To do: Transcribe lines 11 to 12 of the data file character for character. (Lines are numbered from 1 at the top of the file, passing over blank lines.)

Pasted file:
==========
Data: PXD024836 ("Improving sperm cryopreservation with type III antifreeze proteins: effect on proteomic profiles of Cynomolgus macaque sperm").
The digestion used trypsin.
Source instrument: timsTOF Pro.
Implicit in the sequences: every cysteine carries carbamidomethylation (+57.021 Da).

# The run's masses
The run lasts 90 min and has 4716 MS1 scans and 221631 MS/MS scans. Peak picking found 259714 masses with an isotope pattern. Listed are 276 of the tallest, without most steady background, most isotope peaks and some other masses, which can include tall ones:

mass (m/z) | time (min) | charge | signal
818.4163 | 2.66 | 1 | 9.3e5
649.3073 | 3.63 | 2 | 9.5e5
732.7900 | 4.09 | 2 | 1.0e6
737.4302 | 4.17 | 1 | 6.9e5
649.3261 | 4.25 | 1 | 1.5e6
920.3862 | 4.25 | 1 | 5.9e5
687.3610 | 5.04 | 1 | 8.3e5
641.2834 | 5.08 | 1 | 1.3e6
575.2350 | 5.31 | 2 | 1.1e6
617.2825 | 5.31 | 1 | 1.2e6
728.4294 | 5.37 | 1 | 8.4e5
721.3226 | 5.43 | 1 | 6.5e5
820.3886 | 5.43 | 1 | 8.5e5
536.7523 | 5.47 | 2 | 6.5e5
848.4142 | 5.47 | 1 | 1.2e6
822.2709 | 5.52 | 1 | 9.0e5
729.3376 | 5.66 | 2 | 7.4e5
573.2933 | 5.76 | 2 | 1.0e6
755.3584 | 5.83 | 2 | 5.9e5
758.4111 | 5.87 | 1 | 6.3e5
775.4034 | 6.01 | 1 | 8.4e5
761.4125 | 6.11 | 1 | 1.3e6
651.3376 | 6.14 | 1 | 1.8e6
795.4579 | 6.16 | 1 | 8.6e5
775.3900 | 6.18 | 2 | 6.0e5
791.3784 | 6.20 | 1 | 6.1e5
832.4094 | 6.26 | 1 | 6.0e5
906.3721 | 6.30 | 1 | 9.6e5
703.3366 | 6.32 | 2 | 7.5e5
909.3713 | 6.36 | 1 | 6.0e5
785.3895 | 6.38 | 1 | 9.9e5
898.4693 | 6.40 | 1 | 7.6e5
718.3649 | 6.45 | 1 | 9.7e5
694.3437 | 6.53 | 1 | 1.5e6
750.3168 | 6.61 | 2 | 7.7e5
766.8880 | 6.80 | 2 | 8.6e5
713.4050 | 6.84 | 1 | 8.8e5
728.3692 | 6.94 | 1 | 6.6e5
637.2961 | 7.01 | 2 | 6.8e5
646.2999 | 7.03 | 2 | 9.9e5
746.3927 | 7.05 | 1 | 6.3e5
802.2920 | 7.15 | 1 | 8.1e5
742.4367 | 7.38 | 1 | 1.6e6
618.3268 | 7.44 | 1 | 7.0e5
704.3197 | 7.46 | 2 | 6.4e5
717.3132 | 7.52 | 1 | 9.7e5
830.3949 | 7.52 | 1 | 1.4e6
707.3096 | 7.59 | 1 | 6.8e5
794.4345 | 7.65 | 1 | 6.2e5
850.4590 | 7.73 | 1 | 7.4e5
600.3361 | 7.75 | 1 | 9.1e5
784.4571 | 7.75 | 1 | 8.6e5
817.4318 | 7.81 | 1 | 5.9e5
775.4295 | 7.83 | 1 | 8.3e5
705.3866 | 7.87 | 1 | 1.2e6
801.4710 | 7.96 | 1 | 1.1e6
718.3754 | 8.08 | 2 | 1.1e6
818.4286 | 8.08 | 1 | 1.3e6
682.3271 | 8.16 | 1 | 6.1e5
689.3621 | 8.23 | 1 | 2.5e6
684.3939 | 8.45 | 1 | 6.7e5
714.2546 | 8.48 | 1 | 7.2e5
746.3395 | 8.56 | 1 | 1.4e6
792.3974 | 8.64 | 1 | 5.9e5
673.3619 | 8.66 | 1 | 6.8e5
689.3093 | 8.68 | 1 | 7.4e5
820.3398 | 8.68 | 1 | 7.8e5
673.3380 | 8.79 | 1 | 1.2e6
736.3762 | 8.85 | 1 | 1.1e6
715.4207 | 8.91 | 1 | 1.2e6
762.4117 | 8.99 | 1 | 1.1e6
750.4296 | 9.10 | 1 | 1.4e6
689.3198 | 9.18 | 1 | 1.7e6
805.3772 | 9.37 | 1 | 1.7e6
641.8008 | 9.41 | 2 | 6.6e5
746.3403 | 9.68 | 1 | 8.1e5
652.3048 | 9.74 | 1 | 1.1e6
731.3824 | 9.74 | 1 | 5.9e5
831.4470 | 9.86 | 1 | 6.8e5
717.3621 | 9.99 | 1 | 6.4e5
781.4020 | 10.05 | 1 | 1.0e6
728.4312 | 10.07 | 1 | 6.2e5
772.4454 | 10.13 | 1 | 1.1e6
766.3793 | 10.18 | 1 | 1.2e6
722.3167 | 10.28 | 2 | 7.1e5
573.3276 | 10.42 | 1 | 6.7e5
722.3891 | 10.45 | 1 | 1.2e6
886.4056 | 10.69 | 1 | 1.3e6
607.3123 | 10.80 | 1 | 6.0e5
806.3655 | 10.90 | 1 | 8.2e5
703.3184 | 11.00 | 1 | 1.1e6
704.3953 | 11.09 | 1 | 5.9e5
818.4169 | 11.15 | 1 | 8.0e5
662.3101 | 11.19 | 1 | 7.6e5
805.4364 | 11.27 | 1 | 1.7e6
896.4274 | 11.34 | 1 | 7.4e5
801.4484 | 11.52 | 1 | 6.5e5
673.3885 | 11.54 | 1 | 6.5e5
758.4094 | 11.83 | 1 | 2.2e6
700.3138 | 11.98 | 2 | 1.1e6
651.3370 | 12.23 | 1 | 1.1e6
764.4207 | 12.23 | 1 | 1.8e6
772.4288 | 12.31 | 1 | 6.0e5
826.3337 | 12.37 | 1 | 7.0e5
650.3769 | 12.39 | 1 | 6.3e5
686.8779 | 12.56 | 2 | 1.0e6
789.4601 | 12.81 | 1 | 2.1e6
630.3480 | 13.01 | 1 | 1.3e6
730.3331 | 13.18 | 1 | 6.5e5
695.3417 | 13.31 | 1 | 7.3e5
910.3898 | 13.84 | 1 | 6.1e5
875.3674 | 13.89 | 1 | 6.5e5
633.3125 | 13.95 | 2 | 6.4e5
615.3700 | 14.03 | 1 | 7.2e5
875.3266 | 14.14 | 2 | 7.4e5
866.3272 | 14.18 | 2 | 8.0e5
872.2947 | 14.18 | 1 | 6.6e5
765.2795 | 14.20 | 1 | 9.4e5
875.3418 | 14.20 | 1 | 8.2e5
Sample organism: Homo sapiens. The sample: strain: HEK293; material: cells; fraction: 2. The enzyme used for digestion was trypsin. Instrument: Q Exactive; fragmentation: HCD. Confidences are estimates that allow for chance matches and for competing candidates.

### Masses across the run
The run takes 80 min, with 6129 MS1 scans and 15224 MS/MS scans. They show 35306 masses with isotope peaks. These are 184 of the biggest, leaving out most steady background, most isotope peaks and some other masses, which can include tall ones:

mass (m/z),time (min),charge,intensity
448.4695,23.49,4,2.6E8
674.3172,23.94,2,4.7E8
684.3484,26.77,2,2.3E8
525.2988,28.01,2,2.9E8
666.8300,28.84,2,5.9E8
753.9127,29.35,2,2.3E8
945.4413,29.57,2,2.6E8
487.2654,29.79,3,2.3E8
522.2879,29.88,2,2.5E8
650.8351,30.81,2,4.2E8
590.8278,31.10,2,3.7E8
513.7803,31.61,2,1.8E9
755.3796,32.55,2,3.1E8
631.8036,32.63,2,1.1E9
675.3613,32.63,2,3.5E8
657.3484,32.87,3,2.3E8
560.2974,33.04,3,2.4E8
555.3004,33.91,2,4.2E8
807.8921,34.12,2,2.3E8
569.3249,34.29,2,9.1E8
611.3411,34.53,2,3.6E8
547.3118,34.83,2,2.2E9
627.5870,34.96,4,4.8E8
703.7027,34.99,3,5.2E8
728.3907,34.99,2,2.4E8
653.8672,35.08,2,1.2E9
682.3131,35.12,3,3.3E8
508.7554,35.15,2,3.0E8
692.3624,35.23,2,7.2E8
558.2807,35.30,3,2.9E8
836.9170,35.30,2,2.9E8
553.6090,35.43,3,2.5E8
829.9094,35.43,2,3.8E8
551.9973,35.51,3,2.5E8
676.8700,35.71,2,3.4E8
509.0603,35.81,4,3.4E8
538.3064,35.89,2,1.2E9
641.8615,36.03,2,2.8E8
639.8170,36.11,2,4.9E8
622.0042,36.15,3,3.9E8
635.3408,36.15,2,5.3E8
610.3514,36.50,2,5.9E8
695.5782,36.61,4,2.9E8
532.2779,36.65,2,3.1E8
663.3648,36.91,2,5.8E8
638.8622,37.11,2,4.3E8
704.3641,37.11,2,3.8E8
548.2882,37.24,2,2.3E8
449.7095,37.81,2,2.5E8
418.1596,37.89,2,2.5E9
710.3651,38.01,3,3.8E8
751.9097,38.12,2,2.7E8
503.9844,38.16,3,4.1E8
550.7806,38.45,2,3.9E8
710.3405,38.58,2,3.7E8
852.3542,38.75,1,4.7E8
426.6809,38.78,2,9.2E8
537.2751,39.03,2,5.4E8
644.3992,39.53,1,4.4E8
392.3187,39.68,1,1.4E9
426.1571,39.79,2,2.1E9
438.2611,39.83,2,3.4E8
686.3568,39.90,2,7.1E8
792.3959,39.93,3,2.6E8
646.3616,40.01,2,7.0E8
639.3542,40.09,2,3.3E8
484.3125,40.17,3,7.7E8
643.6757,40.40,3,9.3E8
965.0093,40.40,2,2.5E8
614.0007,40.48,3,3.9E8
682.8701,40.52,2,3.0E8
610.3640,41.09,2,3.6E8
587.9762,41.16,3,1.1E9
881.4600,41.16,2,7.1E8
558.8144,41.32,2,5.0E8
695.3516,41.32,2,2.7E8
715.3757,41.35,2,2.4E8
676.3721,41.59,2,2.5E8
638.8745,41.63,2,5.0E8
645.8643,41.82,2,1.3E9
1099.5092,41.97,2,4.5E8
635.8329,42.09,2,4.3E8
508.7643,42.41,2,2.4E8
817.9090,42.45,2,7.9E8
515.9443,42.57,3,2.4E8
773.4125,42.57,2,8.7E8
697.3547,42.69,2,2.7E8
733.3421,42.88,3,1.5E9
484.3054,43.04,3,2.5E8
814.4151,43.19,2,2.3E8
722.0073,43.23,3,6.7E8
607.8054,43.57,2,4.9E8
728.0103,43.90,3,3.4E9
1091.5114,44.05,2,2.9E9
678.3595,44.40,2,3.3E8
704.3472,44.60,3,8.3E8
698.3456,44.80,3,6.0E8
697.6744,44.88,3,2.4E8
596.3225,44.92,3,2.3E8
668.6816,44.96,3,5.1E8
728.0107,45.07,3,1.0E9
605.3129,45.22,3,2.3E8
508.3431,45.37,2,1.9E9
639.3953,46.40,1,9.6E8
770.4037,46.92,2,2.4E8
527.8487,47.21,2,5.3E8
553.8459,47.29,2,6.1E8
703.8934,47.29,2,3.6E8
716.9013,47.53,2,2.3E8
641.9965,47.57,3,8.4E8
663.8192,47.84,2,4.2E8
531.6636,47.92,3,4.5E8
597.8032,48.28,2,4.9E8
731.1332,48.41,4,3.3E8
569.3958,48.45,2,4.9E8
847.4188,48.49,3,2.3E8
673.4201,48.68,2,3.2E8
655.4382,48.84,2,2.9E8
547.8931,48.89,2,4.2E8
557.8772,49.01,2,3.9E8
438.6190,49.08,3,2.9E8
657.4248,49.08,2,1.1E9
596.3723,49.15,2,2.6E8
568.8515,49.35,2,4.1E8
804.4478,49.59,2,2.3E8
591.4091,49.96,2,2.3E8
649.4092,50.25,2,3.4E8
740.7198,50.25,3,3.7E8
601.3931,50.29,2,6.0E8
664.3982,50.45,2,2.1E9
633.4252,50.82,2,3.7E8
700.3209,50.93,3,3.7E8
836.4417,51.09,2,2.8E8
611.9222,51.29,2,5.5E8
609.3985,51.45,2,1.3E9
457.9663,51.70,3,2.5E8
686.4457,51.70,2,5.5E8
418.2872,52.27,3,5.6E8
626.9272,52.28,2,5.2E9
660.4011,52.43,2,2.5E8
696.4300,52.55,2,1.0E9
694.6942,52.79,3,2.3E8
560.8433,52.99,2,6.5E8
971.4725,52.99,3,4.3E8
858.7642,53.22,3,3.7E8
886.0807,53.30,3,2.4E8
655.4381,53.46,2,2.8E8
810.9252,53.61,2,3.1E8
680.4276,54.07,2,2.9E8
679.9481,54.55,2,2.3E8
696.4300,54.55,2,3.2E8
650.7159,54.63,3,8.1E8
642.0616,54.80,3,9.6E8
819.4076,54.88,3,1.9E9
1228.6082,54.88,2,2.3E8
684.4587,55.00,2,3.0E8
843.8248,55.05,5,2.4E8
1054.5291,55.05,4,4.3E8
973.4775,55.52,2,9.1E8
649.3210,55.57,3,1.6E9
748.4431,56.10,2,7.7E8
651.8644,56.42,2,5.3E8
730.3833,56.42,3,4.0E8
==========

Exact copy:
737.4302 | 4.17 | 1 | 6.9e5
649.3261 | 4.25 | 1 | 1.5e6